Online reporter| The players said they were forced to stage a sit in at the club offices because they were now on the verge of being evicted by their landlords for not paying rentals.
They added that following a resolution after last month’s strike, Sibanda, in the presence of Footballers Union of Zimbabwe (Fuz) president Desmond Maringwa, had promised to meet the players mid-June to apprise them on their salary adjustment demands.
“The problem is that we’re having problems with our landlords who want their rentals. It’s been tough for us and we don’t have anything to feed our families. Even though the salaries are paltry, they can still cover something. Some of the guys were told that they would get their outstanding signing-on fees at the end of June, but nothing came. We know there’s no football being played, but it’s only fair that we meet the chairman now and iron out issues before games restart to avoid a situation where we’re again forced to strike,” said one player. Another player said they were disappointed that the club hadn’t communicated anything to them since their last meeting last month.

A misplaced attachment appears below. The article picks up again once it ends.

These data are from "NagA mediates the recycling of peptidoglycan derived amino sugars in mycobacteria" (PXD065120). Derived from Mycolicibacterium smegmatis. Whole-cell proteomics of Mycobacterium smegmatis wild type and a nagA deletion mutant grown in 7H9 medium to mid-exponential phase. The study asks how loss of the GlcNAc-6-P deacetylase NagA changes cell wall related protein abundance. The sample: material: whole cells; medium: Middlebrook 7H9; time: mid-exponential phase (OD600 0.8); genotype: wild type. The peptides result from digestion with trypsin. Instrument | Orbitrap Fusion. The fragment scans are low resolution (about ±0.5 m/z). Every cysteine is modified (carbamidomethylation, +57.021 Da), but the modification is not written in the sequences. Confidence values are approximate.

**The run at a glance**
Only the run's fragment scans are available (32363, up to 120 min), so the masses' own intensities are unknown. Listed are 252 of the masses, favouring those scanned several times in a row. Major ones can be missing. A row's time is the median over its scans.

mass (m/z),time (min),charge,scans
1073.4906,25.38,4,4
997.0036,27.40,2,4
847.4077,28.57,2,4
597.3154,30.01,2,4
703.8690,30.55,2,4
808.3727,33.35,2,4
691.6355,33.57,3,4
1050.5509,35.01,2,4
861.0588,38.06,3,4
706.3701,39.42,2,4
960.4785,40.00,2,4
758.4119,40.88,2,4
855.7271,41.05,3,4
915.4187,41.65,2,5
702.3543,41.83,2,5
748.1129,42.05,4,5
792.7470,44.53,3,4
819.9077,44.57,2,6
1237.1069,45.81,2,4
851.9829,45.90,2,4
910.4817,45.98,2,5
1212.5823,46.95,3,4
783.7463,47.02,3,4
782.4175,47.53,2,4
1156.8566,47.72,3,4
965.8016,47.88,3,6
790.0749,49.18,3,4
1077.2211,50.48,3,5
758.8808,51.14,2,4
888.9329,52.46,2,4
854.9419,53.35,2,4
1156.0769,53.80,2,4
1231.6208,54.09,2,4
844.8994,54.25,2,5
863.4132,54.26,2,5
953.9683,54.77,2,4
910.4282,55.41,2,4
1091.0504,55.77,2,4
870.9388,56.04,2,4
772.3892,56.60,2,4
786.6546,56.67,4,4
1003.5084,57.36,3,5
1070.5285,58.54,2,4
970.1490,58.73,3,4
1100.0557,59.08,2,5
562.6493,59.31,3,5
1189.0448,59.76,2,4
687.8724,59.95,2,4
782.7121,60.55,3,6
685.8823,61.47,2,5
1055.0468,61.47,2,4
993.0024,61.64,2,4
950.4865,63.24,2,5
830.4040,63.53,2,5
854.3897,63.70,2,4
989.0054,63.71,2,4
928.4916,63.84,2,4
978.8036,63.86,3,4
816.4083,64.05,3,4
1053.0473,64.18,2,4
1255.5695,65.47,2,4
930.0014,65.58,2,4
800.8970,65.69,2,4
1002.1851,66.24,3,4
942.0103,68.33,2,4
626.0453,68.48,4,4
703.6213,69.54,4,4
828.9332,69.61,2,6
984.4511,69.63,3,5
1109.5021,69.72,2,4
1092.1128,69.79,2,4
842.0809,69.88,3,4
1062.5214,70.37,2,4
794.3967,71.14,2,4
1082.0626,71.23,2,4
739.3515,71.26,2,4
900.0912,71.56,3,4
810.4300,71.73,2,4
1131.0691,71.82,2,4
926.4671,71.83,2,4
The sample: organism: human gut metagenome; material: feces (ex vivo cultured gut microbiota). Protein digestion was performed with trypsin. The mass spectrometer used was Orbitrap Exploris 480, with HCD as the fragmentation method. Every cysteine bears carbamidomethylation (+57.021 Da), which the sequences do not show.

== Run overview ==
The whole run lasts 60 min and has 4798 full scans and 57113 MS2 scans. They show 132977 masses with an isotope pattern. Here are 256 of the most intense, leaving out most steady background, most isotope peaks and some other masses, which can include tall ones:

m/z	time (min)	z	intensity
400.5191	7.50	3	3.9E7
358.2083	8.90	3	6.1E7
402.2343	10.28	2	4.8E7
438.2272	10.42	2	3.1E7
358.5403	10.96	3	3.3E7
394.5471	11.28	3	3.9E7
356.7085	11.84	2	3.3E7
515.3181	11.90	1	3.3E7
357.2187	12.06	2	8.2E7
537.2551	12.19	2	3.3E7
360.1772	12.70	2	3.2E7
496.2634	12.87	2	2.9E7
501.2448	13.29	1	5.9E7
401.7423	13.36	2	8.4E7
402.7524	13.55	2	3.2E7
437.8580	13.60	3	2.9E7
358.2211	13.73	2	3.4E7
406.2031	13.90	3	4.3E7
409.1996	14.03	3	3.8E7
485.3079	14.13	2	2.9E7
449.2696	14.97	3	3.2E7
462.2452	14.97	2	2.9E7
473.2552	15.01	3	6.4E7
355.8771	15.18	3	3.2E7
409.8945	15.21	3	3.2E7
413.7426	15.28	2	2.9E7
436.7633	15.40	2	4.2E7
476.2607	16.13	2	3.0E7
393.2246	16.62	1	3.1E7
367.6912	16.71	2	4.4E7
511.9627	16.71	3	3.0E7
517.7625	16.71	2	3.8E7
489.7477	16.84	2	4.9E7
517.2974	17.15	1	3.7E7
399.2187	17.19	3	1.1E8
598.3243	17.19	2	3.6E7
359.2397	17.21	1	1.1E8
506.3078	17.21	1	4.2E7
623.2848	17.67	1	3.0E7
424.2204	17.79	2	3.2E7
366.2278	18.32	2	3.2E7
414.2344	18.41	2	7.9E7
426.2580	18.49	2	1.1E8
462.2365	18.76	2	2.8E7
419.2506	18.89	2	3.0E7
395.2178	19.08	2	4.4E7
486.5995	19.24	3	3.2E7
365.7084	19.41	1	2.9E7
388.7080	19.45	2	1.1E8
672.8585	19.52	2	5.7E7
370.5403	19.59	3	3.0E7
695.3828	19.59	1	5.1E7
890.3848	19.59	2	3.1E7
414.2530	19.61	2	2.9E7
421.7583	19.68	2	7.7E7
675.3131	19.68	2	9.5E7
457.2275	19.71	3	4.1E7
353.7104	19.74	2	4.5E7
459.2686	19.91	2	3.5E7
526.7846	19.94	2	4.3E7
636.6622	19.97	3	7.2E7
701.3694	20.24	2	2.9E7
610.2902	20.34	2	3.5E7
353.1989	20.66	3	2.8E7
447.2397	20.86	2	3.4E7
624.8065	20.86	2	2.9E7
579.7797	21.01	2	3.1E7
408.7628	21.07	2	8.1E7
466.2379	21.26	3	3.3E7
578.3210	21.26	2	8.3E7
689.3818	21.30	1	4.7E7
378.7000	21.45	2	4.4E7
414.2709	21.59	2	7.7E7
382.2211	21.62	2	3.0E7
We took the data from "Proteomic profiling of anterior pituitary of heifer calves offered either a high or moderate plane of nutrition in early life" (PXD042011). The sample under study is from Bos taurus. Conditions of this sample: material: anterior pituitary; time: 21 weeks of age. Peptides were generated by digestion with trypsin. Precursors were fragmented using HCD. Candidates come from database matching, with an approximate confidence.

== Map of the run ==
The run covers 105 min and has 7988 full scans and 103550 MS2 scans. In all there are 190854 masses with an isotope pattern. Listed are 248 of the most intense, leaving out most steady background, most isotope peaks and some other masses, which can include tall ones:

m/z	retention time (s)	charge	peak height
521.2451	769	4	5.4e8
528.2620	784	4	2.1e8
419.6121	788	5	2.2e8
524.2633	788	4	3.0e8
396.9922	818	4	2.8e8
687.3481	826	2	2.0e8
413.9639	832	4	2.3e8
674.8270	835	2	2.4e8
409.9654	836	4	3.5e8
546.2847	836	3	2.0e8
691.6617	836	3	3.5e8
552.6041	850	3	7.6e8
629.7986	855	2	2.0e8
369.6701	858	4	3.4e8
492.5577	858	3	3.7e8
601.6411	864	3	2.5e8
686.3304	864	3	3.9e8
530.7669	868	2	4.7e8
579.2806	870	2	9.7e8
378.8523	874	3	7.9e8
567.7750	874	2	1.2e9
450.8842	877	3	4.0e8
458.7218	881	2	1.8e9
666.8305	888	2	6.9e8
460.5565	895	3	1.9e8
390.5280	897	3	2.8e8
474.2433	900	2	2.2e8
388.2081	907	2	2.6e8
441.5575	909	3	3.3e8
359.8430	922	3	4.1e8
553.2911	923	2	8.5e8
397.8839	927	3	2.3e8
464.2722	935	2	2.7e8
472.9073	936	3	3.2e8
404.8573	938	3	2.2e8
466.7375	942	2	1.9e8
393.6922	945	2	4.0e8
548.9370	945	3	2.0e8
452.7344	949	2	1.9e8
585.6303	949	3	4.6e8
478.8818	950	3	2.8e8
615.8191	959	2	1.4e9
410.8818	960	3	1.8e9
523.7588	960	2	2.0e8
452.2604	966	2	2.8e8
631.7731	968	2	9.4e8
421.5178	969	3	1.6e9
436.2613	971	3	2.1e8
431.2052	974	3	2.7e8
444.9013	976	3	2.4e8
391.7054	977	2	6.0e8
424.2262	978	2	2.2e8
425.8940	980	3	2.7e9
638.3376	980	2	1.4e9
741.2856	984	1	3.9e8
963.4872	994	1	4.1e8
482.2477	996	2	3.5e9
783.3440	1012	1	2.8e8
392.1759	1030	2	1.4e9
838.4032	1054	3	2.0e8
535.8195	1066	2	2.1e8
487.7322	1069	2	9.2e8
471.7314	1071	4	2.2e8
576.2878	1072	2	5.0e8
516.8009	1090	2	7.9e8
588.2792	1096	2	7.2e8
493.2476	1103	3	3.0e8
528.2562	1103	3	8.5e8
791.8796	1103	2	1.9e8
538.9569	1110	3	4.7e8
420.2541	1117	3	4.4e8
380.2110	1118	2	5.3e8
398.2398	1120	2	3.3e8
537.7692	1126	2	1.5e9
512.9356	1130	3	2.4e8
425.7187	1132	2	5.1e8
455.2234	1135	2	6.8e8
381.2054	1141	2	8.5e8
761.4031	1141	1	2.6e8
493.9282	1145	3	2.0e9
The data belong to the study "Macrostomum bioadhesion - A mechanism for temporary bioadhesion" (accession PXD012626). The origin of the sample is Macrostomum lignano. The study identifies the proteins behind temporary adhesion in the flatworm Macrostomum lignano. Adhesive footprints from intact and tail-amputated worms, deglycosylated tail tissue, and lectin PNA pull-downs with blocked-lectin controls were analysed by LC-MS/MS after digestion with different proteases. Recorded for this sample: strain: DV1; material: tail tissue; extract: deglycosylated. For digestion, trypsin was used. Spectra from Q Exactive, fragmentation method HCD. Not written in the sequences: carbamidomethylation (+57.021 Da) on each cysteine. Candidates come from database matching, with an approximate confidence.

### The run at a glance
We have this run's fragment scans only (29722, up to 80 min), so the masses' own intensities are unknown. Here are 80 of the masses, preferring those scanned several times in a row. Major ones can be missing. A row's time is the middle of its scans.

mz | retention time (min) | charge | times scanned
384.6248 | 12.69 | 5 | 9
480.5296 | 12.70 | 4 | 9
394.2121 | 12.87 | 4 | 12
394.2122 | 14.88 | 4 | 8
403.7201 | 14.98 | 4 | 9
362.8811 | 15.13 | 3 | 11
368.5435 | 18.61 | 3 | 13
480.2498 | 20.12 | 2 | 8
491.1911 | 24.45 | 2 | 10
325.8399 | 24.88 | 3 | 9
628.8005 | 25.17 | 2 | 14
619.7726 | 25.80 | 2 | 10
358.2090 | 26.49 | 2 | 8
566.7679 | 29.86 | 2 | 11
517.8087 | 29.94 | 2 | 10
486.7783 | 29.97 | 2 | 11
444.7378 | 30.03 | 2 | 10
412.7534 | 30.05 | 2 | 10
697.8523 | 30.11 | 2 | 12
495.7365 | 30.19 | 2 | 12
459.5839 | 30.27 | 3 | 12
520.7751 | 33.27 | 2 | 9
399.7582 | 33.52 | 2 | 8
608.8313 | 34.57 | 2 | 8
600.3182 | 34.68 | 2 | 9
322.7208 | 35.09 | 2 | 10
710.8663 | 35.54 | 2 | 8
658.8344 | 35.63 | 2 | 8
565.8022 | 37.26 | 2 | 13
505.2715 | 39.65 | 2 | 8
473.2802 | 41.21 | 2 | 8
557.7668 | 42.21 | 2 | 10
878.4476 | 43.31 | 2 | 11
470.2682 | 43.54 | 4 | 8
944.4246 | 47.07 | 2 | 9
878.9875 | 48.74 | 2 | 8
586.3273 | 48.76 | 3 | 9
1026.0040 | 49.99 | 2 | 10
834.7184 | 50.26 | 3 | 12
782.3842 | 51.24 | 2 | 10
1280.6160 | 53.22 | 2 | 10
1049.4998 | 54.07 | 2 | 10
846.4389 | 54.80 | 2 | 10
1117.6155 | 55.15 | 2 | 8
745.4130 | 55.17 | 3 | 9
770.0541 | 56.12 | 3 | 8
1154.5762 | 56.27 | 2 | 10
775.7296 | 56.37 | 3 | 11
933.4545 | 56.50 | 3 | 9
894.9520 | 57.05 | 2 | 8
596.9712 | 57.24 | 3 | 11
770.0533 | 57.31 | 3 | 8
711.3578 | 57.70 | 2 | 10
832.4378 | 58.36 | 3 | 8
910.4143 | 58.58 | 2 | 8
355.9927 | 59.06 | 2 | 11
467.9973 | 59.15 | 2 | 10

“Last month the chairman said he would meet us two weeks before month end, which didn’t happen. We had to force this meeting and it’s sad that he says the lockdown affected last month’s meeting yet the lockdown was only revised last week. He should have been honest with us rather than use such a lame excuse,” said another player.
Highlanders did not respond to Chronicle Sport’s request for a comment on the latest episode. Bosso players first went on strike at the beginning of June, boycotting training sessions for three days and threatening not to fulfill their Chibuku Super Cup match against Bulawayo City, accusing the club’s executive committee of reneging on its promise to review their salaries upwards.
The players were demanding US$100 each as salary top-ups and even rejected a well-wisher’s offer of half of their demands. Bosso then sought the intervention of Fuz, resulting in the players accepting an additional US$70 each to their salaries, while the club explored possible solutions to its financial woes to meet the players’ demands.